Hawthorne's use of vivid imagery and symbols to describe the conflict between Aylmer and the birthmark vividly highlights the conflict of Aylmer's love for Georgiana and his distaste of the birthmark. The phrase “No, dearest Georgiana, you came so nearly perfect from the hand of Nature, that this slightest possible defect, which we hesitate whether to term a defect or a beauty, shocks me, as being the visible mark of earthly imperfection”(212) was used to illustrate a point of Aylmer's obsession with the mark and how he is not satisfied with his wife's current aesthetics. Aylmer loves Georgiana
(Hawthorne, 291). Through reading this short story we learn that Aylmer thinks the birth mark on poor Georgiana cheek is a flaw of her perfect existence. Finding out how much it means to Aylmer to remove the mark it tells us about how Georgiana feels unloved and in order to make her husband love her without feeling discussed she would have to let him try to remove the birthmark no matter what happens to
In fact, Mariane is really unhappy over the marriage to Tartuffe proposed by her father. She directly does not reject because she is afraid, even though deep inside her heart she wants to, but her only action at the time is to fall at her father’s feet and beg him to change his mind, and let her marry the man she was promised to and loves. In addition, Tartuffe's appearance is almost destroyed by the son of Orgon, Damis, he doesn't realize Damis is hiding while he is confessing his love for Elmire, the wife of Orgon. But lucky for Tartuffe, Orgon doesn't believe his son, not only that it yells at him but Orgon also voids all of Damis' birthright and gives it to Tartuffe. However, as the play progresses, Orgon's view of Tartuffe changes after refusing to see the fact that Tartuffe is a hypocrite and won't believe it until he sees it with his own eyes near the end of the play.
It is not until that she realizes that he was in fact serious that she becomes somewhat distraught with him for rejecting her as she is. As the story progresses the audience can relate and sympathize with Georgiana as she is essentially the victim of her husband’s judgement and shock of what he claims to the birthmark to act as an ailment of her beauty. Aylmer goes on to calling her near perfection were it not for the birthmark, however as many would agree that in real life there is no such thing as perfection. Georgiana progressively begins to see her husband change and show his true nature. He becomes angry with her and does not trust her, leading to Georgiana essentially losing
Mariane loses any hope of marrying her beloved, Valère, and believes “Despair shall be my counsellor and friend, and help me bring my sorrows to an end.” (59). Mariane also gets into an argument with Valère. Other conflicts include Orgon disowning his son, Damis, because Damis tries to expose Tartuffe, and Dorine challenging Orgon. The members of Orgon’s household believe that Orgon is a fool for trusting Tartuffe, as he is driving their family
Sammy still had a shot at life. Both Sammy and the doctor had their eyes set on a particular woman that made them test their will power and caused them to miss out on certain opportunities and in the end, none of them ended up with the girl that they wanted. The doctor started off doing what was right but he was blinded by “the princess’s great beauty and the happy prospect of becoming her husband so infatuated him that he flung all caution to the wind” (Grimm 13). Sammy started off being miserable until he saw Queenie, but he and the doctor share a common flaw. They both just cannot resist the power of women.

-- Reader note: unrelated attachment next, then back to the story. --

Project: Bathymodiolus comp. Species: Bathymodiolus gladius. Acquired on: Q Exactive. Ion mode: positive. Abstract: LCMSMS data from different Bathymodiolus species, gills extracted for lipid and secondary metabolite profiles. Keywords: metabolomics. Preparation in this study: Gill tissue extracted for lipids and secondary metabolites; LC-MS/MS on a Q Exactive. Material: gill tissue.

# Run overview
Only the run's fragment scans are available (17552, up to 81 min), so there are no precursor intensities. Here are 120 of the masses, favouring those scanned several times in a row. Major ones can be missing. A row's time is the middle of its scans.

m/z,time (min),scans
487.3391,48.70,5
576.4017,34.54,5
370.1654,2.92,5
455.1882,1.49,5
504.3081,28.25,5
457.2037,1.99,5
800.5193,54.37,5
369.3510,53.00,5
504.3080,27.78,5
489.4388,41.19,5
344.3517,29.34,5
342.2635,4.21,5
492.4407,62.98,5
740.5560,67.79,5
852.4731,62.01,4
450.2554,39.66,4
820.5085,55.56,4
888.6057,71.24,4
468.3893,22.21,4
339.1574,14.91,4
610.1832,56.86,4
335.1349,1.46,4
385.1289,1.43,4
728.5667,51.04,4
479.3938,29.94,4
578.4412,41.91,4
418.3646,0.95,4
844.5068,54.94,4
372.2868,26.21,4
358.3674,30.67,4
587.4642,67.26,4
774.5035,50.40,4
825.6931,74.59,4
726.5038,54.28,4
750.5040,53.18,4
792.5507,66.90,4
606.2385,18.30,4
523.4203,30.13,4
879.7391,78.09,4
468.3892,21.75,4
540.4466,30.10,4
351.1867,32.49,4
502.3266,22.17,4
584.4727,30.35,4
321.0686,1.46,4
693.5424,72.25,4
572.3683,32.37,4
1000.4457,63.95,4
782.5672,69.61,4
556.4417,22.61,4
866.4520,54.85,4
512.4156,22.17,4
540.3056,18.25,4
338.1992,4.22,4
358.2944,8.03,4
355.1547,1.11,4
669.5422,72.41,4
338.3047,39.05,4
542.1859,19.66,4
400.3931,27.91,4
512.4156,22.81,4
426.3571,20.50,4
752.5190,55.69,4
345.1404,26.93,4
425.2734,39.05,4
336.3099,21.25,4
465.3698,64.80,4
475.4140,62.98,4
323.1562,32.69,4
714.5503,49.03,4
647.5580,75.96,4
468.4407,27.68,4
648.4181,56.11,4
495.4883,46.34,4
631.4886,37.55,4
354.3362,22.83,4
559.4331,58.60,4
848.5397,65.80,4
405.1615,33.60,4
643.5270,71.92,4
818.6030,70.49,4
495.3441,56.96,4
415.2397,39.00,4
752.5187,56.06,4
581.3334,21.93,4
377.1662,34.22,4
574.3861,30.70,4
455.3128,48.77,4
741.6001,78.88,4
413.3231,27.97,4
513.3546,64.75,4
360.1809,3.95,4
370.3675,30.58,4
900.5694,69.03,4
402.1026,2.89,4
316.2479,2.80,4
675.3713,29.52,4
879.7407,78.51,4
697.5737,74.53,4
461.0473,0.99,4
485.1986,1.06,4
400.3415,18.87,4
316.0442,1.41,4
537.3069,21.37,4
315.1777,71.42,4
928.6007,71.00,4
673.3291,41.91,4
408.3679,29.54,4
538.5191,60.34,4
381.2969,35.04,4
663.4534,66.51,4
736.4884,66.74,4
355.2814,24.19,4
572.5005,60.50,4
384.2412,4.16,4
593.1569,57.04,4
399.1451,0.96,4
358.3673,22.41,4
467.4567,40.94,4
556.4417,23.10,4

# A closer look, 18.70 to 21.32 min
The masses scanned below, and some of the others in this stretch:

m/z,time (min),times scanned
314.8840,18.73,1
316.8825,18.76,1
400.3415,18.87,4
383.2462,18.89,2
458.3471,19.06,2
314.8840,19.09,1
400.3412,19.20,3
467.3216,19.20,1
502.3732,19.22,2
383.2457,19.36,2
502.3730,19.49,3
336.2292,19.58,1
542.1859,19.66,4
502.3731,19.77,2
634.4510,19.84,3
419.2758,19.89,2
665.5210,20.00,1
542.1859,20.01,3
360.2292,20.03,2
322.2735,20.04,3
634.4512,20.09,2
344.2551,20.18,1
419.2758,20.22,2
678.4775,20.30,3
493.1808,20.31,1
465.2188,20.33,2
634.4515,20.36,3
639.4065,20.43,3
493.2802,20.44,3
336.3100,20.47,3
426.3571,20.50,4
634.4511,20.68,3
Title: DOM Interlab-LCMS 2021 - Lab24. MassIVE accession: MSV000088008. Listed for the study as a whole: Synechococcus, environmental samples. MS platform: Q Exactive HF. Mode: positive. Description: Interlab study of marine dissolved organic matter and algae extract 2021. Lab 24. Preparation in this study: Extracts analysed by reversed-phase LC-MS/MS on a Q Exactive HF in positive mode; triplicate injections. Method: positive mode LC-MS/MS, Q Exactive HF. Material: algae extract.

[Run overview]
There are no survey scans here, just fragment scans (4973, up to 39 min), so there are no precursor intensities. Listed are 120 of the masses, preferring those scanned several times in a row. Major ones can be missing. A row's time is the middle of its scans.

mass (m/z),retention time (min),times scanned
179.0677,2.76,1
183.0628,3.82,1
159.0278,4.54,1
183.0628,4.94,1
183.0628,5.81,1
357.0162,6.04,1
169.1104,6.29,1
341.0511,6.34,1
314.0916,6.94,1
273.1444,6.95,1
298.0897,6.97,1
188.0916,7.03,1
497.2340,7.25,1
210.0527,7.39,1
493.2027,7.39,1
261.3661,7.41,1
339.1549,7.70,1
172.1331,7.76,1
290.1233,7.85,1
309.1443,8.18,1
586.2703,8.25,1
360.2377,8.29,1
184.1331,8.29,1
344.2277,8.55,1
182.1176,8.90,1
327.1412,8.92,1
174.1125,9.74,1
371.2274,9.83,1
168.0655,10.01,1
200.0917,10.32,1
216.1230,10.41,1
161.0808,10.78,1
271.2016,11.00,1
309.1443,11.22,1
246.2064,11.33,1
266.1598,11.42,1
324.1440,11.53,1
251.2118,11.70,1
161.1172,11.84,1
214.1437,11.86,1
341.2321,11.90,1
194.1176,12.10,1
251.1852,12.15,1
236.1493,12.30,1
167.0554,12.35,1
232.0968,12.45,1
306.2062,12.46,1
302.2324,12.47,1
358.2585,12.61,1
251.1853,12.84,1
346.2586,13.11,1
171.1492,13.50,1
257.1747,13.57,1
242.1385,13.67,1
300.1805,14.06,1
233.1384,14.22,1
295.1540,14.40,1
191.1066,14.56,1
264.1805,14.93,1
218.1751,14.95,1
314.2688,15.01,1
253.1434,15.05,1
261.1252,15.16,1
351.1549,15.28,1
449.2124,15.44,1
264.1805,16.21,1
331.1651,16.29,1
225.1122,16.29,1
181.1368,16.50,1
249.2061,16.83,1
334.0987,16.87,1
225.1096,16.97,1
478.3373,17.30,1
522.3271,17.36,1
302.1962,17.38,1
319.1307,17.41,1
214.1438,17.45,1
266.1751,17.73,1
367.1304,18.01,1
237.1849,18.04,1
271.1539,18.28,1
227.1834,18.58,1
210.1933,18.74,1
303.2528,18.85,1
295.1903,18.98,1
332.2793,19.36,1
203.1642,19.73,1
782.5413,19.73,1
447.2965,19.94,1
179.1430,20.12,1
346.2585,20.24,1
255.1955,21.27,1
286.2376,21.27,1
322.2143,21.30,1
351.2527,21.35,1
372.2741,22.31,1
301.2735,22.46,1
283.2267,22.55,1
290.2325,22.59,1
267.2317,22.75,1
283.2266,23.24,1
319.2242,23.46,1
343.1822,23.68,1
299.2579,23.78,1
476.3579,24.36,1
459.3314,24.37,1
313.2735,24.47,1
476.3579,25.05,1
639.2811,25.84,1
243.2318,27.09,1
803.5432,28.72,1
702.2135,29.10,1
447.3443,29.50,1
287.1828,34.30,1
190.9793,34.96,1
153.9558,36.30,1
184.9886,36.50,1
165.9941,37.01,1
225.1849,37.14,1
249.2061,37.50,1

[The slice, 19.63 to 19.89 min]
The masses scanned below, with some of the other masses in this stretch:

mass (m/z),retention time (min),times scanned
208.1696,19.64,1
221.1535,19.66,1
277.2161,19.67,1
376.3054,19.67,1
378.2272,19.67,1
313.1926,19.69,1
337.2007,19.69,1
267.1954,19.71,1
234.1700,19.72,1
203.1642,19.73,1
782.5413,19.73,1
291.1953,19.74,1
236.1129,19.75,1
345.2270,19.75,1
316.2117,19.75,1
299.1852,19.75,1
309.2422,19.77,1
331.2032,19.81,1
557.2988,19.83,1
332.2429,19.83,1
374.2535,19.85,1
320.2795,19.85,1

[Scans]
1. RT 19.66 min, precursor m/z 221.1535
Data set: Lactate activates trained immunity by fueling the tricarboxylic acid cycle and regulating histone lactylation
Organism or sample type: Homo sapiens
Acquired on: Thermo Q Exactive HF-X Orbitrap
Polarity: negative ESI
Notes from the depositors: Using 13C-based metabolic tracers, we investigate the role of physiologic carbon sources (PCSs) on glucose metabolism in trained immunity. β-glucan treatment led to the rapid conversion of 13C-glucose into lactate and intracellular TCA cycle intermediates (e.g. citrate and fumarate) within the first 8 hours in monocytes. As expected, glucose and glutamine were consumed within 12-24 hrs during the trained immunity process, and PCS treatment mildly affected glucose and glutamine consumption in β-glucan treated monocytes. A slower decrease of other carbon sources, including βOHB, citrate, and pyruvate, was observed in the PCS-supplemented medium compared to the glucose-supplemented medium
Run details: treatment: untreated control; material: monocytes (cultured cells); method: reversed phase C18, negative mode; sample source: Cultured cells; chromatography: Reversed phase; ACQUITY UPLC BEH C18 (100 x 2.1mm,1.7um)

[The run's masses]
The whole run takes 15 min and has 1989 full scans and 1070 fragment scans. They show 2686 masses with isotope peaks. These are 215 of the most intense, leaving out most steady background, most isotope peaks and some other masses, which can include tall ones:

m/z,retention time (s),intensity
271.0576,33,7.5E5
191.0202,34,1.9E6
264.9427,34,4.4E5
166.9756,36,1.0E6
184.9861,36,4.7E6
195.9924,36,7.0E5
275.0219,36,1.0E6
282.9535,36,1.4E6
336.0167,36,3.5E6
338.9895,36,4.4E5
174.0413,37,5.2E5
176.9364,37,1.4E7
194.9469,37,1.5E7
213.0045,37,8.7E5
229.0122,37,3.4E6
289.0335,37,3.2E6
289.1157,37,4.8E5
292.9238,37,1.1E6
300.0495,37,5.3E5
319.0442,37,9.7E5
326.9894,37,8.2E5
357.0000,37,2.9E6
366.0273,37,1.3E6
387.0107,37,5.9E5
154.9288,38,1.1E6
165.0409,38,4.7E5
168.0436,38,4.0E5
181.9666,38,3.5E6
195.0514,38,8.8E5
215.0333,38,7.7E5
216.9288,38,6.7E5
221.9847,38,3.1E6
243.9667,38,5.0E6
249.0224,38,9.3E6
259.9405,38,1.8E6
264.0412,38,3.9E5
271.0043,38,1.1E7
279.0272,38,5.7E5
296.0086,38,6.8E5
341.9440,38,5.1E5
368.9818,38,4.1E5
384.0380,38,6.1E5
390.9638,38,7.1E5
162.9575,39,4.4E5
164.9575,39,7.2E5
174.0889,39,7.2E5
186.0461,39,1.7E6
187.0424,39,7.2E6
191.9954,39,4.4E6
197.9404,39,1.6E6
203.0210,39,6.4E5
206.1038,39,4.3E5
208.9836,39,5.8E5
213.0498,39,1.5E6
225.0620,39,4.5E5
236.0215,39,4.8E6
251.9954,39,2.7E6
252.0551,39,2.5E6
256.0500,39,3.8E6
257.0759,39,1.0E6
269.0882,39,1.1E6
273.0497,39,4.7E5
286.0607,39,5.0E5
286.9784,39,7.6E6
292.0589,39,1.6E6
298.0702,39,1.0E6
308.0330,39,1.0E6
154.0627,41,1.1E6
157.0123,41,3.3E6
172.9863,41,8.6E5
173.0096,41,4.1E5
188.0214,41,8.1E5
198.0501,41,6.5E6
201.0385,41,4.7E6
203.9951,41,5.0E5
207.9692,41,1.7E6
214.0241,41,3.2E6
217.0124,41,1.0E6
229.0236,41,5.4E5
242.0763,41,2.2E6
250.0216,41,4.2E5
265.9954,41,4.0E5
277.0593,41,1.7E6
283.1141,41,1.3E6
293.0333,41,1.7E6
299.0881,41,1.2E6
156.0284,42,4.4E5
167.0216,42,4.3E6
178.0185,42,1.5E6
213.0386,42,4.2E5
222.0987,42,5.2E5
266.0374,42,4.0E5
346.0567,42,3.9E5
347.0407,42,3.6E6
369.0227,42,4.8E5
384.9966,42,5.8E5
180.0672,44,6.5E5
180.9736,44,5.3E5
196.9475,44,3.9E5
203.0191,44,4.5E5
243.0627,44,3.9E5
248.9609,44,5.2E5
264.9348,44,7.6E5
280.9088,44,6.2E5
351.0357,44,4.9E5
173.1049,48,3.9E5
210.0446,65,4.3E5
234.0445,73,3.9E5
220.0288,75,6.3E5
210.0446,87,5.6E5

Her father becomes enraged with her & begins to hate her actions, and tells her she will not be a part of the Capulet family anymore unless she accepts. He also follows with a string of insults: “Out, you green sickness, carrion! Out, you/ baggage!/ You tallow face!” (III, v, 156-158). In resolve, because Lord Capulet loved Juliet & wanted to make her happy, and Juliet loved Romeo & stayed loyal to him, conflict between Lord Capulet & Juliet arose due to
1358). It even made him angry when Nora “hint [s] that he might raise a loan” (p. 1357). Nora is accurate in hiding a loan due to Torvald’s tremendously protective attitude towards their perfect image. As an illustration of Torvald reaction, he tells Nora that she is “destroy [ing] all [his] happiness [and] ruin [ing] all [his] future” (p. 1395). He even resorts to calling Nora a “miserable creature, a hypocrite, a liar, a criminal, and a thoughtless woman” (p.
In Act 2, scene 1, lines 252-255 Iago explains, “Now, for want of these required conveniences, her delicate tenderness will find it-self abused, begin to heave gorge, disrelish and abhor the Moor.” From the beginning of the play, readers know that Iago hates Othello because he believed it was unfair that someone who was not as experienced in war was promoted as lieutenant, instead of him. Iago was plotting to get Othello to believe that his wife was a strumpet. He knew that this would anger and sadden Othello but he wanted to carry it out anyways, all while still making sure the Moor thought Iago was being loyal to
This is actually the plight of Baram Alkali’s case in Personal Angle. According to her, a woman may react by self-pity and tears followed by a hardness to love as is Zaria’s reaction, sentimental, passive almost bordering on martyrdom. A wife may immerse herself in the hurt and pain of unrequited and neglected love leading to psychosis as is the case with Zaria. She demonstrates her guts and feminine will power to make a break of it and claim back her name and identity. Even after her separation from her husband, Alhaji Teller lusts hopelessly after her but she refuses to give in preferring to maintain her dignity.